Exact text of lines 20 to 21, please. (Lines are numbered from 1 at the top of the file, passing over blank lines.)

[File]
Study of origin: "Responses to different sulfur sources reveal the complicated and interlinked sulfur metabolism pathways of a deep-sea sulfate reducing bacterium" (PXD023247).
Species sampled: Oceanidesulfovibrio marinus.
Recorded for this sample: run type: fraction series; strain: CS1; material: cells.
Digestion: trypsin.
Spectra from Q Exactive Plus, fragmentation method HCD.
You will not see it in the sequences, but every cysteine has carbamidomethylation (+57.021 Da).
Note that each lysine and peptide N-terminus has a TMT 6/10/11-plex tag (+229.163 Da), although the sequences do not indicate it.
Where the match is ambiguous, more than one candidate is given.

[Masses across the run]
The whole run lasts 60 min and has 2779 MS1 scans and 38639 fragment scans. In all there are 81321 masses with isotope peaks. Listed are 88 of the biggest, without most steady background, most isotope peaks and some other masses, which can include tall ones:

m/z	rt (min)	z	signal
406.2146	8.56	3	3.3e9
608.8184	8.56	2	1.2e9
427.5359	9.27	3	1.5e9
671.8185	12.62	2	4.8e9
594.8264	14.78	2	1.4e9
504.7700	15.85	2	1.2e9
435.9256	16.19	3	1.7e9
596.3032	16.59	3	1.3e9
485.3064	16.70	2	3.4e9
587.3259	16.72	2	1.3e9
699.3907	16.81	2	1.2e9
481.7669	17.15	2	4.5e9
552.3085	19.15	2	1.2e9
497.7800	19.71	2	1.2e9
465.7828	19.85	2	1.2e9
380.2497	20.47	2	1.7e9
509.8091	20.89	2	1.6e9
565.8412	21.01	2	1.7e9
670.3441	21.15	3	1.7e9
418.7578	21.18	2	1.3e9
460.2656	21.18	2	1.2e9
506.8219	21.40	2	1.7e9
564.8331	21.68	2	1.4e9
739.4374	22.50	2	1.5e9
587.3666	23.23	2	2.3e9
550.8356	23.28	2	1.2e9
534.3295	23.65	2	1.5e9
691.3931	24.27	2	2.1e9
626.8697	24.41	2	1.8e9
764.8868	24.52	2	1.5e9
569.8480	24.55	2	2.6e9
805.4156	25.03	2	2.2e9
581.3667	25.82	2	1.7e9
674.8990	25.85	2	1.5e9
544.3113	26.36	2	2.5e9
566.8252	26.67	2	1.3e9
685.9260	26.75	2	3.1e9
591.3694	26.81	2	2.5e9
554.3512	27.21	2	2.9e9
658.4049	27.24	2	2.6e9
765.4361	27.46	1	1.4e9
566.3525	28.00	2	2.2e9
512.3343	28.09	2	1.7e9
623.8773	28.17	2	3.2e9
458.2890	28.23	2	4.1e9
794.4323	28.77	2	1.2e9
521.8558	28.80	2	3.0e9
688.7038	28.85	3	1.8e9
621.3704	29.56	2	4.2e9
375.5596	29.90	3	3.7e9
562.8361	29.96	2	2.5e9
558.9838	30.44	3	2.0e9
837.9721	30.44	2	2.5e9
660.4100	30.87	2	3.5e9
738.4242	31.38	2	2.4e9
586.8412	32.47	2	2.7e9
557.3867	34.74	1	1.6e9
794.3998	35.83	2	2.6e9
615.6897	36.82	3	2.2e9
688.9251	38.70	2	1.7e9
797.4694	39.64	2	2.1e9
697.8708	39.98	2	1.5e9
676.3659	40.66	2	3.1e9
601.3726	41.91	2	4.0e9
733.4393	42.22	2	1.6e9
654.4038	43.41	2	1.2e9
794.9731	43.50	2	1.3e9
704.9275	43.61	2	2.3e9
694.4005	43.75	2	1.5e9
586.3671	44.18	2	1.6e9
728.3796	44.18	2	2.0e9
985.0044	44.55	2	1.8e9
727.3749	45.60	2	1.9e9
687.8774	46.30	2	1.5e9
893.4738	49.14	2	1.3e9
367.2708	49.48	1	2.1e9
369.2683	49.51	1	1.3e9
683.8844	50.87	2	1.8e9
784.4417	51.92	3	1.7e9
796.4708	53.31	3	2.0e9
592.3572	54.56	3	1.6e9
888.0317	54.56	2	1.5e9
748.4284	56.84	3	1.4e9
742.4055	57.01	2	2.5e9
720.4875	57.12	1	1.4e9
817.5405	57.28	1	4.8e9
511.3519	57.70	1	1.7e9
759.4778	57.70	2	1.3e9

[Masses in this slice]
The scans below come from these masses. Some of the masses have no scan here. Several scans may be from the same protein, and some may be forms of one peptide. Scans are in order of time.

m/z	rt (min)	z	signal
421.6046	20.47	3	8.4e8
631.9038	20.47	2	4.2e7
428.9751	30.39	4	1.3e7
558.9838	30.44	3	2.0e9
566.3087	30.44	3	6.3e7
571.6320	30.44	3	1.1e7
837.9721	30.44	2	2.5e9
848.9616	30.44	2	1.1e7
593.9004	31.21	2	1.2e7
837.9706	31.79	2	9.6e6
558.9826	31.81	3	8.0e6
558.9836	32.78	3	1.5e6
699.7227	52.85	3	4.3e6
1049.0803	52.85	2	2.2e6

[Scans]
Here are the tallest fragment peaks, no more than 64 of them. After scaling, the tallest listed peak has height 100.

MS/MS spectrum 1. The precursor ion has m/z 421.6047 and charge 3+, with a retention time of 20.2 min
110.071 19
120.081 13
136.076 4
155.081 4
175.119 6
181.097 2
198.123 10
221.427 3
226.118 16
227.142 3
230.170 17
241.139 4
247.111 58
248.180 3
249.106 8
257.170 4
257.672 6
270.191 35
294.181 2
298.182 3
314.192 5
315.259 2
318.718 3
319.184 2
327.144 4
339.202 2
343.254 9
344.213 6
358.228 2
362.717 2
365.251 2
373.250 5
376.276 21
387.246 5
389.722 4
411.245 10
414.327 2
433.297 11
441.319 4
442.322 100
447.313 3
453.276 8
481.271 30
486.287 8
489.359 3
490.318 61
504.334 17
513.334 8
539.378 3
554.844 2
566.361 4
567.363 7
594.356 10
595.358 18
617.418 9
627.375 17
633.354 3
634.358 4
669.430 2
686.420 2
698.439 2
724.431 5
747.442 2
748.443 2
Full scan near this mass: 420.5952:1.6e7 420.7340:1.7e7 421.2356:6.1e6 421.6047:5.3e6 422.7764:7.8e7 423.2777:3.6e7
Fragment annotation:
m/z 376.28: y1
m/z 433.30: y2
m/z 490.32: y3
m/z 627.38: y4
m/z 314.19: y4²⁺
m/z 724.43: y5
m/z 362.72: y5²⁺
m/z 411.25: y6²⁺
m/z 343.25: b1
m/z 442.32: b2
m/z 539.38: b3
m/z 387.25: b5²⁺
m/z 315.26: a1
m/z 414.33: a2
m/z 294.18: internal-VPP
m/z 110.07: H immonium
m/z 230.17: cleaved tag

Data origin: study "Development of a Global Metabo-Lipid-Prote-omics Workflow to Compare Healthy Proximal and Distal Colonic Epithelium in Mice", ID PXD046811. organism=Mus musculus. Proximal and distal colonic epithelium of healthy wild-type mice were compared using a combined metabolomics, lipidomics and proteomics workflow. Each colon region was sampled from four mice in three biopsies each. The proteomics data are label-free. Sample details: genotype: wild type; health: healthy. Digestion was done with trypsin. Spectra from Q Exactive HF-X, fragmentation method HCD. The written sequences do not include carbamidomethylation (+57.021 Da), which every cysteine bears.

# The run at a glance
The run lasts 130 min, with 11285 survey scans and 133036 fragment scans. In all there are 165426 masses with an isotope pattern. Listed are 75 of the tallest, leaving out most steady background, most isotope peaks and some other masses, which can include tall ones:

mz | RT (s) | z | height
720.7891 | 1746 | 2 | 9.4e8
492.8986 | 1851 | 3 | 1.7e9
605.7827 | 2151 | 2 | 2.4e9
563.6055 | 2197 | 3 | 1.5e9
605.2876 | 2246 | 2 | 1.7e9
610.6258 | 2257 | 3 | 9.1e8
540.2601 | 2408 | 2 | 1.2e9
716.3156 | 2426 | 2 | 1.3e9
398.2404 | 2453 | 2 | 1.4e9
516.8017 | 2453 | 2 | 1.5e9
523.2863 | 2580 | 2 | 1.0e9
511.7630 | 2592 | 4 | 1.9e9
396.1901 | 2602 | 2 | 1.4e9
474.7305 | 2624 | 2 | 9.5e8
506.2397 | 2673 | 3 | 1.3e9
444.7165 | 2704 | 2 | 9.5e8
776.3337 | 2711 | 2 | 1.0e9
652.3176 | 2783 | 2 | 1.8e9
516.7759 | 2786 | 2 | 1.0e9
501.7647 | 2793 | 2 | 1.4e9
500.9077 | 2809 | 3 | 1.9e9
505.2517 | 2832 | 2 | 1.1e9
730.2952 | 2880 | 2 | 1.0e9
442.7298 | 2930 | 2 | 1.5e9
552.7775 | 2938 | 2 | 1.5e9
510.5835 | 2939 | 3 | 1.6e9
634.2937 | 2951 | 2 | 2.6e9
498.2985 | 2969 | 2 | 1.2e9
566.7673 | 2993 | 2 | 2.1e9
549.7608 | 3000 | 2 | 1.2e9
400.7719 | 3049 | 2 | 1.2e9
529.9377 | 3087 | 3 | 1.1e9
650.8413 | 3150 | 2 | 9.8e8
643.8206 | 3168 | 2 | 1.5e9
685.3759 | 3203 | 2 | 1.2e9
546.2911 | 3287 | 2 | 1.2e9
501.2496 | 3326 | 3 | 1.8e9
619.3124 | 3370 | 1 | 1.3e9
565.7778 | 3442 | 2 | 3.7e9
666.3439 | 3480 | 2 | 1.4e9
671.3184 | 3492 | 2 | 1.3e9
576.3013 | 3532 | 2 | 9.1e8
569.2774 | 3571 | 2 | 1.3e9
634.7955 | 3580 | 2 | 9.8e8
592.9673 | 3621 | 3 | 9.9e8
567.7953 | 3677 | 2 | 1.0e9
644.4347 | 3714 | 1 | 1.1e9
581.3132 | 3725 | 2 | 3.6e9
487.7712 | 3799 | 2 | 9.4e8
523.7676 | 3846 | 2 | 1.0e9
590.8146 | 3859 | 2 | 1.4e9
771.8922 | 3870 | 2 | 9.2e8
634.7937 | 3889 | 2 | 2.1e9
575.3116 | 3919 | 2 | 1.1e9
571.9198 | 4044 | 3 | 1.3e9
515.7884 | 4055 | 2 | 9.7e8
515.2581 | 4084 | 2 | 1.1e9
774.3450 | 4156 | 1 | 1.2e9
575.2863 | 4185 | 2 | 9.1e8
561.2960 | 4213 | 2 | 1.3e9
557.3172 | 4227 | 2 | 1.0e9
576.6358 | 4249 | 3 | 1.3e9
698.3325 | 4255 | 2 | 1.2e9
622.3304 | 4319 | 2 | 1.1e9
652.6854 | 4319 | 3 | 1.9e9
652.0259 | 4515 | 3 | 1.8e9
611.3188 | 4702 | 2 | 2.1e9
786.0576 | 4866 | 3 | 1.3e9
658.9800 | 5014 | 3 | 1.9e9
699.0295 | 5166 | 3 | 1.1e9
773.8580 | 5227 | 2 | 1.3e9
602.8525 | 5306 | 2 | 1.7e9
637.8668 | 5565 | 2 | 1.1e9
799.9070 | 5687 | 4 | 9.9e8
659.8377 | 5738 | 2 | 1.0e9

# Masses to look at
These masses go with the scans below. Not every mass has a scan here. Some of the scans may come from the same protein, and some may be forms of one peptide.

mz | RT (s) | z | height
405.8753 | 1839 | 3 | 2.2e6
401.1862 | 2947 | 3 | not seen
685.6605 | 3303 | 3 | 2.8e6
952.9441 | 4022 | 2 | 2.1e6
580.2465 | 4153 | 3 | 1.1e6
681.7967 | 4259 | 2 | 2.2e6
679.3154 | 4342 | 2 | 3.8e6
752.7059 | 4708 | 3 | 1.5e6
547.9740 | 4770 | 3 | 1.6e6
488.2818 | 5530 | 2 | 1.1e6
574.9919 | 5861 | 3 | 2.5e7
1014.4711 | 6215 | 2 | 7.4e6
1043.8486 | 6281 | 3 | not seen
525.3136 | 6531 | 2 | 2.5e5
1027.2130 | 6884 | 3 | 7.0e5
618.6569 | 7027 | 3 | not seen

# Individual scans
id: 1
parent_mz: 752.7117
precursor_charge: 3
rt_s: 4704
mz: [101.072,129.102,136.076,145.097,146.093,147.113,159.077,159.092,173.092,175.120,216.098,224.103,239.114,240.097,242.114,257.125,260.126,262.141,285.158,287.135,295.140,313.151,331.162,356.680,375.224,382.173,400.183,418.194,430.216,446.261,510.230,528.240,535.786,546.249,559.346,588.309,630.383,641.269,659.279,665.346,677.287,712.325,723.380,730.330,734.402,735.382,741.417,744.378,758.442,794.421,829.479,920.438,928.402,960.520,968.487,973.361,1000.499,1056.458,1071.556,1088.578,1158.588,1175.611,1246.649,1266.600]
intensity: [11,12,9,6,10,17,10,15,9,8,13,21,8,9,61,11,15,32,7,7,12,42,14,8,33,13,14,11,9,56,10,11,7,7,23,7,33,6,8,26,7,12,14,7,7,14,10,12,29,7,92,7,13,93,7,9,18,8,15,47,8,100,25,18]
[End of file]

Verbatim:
485.3064	16.70	2	3.4e9
587.3259	16.72	2	1.3e9